Matthew Youlden speaks nine languages casually and gets along in at least ten others. We work in the same office in Berlin and I regularly hear it pass from one language to another like a chameleon that changes color. It is so polyglot that until recently I didn’t even know that English (British) was his native language. When I confessed to Matthew that I was struggling to learn even one language, he gave me some tips that proved to be very useful. If you think it’s impossible to become bilingual, read below and change your mind!
- YOU MUST KNOW WHY YOU ARE DOING IT
It may seem obvious, but if you don’t have a good reason to learn a new language you will be less motivated to carry on your mission. Wanting to learn French to put on airs in front of one’s countrymen is not one of the best reasons. If the aim is to have a conversation with a native French speaker who you would like to know better, you will already have something extra. Whatever the reason for your interest, once you have chosen the language to learn, the essential is the commitment you will put in it: “Well, I decided that I want to learn this language well, so I will do everything possible to use it, read it, speak it and listen to it whenever I have the opportunity. “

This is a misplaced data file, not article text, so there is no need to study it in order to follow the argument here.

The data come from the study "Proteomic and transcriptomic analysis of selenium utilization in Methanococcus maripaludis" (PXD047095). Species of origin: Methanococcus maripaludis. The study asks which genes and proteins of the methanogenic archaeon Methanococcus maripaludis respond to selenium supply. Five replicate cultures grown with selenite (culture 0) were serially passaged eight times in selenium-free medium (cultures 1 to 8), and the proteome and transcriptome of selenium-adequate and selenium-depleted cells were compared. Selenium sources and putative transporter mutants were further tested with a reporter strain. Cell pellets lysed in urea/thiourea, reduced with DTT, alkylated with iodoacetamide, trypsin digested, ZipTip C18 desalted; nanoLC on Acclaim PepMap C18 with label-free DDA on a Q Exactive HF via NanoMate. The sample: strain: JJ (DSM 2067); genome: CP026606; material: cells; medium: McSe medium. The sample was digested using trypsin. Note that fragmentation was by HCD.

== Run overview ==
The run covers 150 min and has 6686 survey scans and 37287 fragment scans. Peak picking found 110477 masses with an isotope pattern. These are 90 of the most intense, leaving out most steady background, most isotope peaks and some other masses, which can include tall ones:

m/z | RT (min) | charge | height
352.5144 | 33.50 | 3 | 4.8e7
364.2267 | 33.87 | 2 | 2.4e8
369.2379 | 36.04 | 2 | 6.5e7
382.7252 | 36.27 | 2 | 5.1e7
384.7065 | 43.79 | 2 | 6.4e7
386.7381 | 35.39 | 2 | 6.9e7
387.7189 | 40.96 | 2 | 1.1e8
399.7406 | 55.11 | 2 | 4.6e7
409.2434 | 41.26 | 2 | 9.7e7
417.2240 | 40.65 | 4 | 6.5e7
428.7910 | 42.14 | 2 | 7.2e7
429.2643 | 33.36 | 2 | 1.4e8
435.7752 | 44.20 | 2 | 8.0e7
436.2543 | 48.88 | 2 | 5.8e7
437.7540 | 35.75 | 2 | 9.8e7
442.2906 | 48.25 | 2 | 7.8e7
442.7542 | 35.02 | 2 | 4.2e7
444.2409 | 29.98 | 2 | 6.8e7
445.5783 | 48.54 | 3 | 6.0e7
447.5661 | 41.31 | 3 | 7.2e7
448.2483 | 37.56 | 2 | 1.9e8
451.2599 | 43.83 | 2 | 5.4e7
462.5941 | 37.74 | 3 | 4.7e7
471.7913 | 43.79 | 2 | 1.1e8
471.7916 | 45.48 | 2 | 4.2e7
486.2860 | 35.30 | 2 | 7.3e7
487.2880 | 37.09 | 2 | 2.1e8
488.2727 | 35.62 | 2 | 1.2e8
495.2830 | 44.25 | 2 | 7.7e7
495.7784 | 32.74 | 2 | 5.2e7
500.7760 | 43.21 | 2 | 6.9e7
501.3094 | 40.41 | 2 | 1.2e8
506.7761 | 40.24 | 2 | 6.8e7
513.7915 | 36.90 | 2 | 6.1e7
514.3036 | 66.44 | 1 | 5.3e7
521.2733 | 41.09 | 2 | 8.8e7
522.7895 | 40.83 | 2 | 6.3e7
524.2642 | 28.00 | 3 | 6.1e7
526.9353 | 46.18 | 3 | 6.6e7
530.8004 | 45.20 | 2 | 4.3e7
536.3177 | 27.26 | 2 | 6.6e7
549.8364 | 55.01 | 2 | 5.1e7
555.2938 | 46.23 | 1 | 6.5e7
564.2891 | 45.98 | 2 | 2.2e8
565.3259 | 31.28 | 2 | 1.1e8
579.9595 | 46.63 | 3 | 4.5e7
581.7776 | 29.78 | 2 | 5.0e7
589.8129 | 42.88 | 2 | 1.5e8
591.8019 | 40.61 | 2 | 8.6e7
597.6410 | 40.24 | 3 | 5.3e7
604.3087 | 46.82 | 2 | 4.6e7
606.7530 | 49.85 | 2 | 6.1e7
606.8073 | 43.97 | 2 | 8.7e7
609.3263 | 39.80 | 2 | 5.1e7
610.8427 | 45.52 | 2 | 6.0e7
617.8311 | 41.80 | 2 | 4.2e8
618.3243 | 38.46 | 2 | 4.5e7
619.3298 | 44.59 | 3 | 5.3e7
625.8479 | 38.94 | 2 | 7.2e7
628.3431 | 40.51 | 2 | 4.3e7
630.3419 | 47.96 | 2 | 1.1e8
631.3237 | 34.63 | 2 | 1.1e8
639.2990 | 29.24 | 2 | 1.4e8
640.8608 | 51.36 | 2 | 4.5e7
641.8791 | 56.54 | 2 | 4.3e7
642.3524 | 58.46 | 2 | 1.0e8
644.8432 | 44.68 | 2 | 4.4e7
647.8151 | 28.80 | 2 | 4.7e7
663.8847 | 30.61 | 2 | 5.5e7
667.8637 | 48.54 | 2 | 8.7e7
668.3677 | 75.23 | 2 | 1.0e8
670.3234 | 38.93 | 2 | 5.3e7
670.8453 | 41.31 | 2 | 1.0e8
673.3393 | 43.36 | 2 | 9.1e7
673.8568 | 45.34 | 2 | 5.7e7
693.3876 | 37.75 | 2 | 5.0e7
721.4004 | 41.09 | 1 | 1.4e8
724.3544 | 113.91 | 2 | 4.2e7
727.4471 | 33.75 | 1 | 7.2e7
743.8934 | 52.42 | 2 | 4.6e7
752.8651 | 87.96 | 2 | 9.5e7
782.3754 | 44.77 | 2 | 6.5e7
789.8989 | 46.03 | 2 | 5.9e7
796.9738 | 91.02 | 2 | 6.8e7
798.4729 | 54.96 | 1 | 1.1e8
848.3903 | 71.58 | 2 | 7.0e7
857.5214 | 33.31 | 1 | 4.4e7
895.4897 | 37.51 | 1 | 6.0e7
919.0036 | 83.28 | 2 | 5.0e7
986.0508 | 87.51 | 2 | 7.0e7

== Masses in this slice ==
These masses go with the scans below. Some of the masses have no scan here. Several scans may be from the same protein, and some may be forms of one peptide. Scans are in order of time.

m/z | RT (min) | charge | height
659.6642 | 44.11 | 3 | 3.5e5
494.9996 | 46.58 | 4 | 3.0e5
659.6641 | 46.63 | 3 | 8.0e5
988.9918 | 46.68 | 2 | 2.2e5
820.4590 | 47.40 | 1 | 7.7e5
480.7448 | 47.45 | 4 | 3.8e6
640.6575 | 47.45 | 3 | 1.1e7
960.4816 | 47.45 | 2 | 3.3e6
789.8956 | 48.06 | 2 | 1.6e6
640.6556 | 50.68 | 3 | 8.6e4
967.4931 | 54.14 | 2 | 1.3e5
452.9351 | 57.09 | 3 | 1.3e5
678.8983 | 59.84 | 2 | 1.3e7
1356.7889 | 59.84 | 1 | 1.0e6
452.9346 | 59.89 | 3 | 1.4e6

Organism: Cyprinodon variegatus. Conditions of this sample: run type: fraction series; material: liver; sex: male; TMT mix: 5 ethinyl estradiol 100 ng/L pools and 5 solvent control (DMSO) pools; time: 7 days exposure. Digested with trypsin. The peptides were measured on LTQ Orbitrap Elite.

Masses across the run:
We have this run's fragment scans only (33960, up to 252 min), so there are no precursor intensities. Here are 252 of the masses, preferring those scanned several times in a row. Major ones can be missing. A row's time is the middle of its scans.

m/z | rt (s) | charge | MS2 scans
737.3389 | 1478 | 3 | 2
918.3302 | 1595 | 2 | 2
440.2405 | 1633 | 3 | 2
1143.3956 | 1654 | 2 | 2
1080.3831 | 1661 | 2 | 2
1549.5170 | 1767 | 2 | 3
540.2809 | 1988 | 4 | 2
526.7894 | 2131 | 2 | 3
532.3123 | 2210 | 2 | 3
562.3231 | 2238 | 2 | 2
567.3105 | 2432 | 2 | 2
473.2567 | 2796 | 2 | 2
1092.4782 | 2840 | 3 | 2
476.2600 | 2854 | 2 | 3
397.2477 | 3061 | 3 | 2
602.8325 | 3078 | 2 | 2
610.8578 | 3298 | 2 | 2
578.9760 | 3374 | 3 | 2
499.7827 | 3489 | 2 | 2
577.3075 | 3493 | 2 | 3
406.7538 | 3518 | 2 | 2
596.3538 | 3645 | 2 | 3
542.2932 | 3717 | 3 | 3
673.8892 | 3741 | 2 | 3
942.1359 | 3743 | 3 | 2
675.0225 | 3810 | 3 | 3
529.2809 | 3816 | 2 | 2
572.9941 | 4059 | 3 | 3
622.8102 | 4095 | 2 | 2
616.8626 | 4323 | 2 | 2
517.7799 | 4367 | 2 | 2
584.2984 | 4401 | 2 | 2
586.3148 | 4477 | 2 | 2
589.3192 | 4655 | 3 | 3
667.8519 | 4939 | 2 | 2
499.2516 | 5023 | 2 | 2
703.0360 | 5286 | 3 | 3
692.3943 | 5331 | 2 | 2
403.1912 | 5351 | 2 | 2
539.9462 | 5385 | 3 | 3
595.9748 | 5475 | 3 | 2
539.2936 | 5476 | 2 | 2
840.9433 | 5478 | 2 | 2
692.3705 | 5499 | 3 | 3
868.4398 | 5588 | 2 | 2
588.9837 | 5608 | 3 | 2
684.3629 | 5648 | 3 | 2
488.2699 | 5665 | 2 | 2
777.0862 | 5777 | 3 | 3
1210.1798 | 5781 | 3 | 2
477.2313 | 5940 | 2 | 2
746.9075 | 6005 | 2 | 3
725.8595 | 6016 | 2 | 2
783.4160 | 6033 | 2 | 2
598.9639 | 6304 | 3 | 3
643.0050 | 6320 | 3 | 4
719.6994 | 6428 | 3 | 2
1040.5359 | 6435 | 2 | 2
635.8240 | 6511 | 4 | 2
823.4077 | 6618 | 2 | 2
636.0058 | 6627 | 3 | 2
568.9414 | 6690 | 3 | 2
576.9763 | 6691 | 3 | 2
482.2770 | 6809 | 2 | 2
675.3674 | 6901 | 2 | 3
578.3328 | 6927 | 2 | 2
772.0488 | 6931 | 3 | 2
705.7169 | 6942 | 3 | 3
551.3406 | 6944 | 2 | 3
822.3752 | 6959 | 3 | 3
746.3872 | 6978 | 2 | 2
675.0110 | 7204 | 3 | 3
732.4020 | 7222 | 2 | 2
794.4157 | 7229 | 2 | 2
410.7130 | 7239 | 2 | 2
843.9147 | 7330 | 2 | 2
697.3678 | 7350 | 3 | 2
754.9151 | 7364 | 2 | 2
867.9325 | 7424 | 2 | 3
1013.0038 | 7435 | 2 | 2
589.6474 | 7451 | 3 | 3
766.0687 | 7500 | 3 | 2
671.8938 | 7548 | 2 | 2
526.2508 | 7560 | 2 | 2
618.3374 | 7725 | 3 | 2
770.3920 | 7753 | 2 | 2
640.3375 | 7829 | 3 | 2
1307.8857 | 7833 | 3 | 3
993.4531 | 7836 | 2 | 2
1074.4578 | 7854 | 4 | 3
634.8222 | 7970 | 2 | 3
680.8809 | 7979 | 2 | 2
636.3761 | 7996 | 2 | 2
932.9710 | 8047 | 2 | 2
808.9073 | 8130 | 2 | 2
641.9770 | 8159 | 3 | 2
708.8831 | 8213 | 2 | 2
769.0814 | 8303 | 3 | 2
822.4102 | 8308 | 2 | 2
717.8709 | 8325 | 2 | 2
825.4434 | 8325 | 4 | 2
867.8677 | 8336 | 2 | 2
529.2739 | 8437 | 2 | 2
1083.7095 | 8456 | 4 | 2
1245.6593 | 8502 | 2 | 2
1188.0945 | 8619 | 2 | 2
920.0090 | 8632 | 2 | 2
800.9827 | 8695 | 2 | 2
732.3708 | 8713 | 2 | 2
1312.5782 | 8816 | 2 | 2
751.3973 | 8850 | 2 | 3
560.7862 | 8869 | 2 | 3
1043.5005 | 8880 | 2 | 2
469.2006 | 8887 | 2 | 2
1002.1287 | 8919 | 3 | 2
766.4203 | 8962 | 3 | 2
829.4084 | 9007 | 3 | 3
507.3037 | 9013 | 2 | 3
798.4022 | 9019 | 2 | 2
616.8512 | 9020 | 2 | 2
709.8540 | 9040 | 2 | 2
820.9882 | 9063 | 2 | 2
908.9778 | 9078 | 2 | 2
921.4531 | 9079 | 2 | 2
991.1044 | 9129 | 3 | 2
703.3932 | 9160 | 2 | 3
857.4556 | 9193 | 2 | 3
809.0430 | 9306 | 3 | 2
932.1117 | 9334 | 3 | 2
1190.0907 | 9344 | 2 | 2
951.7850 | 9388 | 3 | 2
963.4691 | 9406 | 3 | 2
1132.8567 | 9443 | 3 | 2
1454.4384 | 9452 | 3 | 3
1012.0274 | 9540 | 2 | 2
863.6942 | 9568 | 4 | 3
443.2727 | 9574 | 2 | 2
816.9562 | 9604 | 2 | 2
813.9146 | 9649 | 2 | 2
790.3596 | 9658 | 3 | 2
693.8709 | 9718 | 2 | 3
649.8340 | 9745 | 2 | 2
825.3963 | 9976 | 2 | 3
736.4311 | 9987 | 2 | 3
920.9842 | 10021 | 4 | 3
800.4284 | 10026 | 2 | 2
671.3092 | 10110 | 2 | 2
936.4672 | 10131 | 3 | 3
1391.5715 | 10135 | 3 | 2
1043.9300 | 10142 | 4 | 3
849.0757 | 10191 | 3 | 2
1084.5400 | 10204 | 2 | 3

- IMMERSE YOURSELF!
Once you have made the decision to commit seriously, how do you proceed? What is the best way to dedicate yourself to the study of a language? Matthew recommends the maximalist approach: no matter what tools you use, the fundamental thing is to practice daily with the new language. “Usually I tend to want to absorb as much as possible from the beginning. Day after day I try to think in that language, write, or even speak for myself. For me it’s all about really putting into practice what I’m learning, whether it’s writing an email, talking, or listening to radio or music in that language. It is very important to immerse yourself as much as possible in the culture of the new language. ” Keep in mind one thing: the best training ever is to speak in other languages with other people. Being able to conduct a conversation, however simple it is, is already an excellent reward, as well as one of the initial goals that help you stay motivated and keep your commitment to practice continuously. “I always keep one thing in mind: it is essential to adapt our way of thinking to the way we think in the other language. Obviously there is no single way of thinking for all people who speak Spanish, or Hebrew, or Dutch, but the point is to use language as a tool to build your own world around us. “
- FIND A PARTNER
Matthew started learning various languages together with his twin brother Michael (just think: they grappled with their first foreign language, Greek, when they were only eight years old!). Matthew and Michael received their superpowers from a typical sibling rivalry case: “We were very motivated, and we still are. If my brother realizes that I am doing more, he becomes envious and works hard to fight me, and vice versa – we understand that we are twins … “. Even if you don’t have brothers or sisters to keep you company on your language adventure, having a partner with whom to practice will always push both of you to take one step further and stay motivated.